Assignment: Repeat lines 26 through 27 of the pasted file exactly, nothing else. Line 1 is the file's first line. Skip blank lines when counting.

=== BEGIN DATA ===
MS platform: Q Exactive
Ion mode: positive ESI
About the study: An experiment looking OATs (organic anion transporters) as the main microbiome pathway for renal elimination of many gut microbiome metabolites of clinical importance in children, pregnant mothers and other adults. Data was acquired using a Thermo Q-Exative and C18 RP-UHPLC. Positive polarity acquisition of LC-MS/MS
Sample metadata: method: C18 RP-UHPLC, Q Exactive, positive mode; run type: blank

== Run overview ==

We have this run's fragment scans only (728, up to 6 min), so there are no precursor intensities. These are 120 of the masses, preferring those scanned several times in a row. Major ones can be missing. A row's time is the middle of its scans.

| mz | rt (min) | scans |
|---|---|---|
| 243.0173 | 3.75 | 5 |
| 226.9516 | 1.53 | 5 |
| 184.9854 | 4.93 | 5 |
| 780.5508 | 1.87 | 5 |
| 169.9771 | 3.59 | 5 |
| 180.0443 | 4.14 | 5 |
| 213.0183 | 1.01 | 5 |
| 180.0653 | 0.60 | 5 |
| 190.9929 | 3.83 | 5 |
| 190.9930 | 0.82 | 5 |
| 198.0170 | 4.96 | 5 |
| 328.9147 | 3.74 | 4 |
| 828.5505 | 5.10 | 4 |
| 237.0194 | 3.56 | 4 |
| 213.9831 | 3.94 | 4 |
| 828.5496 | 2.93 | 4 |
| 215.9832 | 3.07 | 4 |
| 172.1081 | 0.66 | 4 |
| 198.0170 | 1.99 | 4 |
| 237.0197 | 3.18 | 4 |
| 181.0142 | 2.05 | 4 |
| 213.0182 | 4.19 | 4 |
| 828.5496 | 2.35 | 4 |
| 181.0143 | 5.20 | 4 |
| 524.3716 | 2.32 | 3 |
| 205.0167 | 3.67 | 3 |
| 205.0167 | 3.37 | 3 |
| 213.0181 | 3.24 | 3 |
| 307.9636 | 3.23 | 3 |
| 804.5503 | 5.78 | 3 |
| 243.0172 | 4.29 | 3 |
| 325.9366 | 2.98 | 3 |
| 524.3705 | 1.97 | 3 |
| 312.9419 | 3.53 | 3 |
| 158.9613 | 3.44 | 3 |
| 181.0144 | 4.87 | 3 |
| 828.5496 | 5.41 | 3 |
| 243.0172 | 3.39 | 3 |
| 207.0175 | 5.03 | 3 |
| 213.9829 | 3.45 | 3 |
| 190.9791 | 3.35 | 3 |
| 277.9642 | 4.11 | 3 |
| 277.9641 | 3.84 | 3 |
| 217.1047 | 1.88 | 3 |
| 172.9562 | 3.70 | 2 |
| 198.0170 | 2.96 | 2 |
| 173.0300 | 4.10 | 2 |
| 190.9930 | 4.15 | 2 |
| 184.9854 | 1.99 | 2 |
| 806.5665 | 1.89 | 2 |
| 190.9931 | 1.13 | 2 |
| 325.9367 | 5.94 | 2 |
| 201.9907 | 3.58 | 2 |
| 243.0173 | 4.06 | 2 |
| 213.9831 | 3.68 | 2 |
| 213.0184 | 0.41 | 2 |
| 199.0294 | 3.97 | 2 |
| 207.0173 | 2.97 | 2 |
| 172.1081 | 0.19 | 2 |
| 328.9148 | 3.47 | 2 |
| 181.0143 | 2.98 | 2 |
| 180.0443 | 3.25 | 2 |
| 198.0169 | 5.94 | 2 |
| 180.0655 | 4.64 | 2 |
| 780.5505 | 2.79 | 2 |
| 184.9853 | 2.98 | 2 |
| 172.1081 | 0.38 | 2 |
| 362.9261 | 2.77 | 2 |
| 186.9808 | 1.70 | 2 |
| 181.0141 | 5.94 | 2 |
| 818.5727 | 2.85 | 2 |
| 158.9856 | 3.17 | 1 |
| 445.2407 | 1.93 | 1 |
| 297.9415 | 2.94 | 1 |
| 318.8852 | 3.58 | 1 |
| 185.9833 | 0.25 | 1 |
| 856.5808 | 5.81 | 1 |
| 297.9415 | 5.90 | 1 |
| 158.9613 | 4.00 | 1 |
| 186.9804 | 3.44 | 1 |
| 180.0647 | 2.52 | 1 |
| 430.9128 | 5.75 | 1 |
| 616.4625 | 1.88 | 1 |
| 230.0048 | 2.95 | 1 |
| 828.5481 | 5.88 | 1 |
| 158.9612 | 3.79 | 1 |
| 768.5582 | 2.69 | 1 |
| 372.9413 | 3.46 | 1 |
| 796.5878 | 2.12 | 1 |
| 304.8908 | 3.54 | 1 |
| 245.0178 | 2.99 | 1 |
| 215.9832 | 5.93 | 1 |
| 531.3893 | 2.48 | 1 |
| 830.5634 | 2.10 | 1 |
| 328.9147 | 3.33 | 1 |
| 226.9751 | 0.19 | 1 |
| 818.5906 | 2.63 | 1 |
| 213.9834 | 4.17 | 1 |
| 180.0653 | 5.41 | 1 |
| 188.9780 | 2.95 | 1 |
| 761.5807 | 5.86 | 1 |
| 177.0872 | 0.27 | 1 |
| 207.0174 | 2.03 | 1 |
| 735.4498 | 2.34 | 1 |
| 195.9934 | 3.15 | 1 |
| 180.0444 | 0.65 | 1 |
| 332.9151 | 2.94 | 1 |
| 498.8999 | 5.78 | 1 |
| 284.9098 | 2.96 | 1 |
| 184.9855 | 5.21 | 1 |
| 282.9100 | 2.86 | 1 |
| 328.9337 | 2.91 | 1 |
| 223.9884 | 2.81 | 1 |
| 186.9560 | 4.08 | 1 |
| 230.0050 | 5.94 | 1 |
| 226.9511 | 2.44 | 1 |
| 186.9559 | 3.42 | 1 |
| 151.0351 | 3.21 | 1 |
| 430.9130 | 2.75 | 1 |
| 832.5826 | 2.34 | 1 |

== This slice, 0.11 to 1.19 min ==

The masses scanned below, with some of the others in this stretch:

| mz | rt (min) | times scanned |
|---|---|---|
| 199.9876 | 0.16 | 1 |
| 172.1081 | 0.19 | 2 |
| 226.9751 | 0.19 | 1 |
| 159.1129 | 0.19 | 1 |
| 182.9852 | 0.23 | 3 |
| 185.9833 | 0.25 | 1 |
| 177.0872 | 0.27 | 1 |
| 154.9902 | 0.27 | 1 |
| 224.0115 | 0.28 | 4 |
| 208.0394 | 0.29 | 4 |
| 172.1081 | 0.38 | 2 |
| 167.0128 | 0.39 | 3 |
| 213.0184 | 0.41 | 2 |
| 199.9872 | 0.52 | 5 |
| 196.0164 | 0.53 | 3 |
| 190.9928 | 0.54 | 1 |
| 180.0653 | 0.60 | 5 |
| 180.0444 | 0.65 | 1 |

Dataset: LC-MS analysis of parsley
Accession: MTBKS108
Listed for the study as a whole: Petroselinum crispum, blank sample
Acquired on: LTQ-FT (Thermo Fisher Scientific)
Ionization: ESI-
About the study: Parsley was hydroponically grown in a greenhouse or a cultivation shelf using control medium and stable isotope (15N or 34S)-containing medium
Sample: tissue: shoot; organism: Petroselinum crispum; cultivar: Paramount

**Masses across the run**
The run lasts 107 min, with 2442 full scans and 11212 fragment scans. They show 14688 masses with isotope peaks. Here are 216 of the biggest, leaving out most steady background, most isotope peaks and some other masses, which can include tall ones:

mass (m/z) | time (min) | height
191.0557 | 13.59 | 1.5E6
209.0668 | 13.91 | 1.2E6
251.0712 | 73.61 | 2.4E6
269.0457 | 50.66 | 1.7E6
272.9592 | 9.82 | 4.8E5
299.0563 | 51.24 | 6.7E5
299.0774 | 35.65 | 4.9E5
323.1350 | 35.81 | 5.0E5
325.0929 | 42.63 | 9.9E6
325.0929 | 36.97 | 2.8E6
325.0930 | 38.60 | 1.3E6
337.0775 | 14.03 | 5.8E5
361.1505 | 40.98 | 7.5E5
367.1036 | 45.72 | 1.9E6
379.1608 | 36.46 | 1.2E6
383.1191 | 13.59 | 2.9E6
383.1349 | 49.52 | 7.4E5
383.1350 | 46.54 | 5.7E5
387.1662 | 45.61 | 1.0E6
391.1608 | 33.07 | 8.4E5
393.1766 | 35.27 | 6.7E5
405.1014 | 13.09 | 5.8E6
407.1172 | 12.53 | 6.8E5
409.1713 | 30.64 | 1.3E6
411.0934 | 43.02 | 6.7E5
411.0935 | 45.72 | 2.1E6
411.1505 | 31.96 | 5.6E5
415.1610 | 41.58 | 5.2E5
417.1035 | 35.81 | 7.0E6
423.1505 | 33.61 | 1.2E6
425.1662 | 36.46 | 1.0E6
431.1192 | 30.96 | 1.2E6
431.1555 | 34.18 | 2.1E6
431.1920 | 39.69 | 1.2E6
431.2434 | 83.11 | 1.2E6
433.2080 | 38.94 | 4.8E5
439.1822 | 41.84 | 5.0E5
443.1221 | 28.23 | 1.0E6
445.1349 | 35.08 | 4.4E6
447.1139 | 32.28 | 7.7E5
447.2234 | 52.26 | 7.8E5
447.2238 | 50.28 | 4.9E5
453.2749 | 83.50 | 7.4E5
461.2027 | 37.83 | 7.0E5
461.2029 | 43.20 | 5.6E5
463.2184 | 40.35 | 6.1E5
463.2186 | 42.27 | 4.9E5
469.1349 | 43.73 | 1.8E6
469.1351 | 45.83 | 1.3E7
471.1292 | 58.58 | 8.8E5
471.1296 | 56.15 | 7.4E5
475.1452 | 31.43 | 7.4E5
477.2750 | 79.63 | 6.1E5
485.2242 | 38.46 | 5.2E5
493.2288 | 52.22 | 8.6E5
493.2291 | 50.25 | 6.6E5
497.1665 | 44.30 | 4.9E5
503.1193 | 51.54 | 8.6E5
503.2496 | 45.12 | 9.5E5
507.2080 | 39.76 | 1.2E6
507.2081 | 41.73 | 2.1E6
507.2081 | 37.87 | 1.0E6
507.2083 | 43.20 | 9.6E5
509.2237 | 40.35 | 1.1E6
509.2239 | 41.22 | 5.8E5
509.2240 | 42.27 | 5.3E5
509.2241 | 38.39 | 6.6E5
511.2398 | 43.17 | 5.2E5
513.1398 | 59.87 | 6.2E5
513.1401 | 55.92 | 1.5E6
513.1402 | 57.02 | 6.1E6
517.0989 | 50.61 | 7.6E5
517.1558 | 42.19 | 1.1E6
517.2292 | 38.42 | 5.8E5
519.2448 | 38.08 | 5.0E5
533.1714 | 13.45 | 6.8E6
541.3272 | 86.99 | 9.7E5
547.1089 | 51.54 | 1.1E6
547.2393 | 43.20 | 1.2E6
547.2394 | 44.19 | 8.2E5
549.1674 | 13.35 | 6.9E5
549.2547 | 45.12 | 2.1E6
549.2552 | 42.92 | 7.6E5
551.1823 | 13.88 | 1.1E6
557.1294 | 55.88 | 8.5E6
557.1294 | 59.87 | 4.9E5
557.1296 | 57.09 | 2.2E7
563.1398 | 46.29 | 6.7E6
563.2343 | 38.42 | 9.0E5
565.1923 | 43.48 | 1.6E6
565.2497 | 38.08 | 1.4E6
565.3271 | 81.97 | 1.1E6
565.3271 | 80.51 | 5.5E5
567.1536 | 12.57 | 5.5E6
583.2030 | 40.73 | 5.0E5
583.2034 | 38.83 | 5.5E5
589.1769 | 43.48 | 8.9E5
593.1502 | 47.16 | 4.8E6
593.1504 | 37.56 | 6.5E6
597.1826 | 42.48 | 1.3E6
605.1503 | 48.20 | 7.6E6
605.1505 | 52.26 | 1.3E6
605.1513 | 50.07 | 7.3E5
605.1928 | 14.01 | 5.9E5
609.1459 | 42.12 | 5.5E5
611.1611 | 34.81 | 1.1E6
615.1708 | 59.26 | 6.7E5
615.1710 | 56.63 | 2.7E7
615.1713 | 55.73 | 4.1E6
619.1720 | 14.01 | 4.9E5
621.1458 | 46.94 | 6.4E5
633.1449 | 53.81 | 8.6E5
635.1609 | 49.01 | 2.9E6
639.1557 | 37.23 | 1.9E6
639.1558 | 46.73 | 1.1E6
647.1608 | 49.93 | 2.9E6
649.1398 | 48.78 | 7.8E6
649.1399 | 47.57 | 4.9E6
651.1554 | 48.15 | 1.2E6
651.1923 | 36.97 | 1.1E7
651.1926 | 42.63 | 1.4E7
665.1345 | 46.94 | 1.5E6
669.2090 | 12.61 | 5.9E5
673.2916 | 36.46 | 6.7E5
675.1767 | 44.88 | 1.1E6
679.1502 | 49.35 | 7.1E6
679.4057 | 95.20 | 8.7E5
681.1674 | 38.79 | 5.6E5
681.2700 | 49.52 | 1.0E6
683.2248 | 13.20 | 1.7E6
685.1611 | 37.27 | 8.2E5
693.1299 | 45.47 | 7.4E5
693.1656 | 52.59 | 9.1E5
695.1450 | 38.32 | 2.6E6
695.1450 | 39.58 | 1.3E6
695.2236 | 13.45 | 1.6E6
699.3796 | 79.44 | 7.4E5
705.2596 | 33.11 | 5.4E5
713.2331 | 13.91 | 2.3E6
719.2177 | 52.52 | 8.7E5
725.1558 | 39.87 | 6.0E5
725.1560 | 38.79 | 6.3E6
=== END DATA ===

| 172.1081 | 0.66 | 4 |
| 198.0170 | 1.99 | 4 |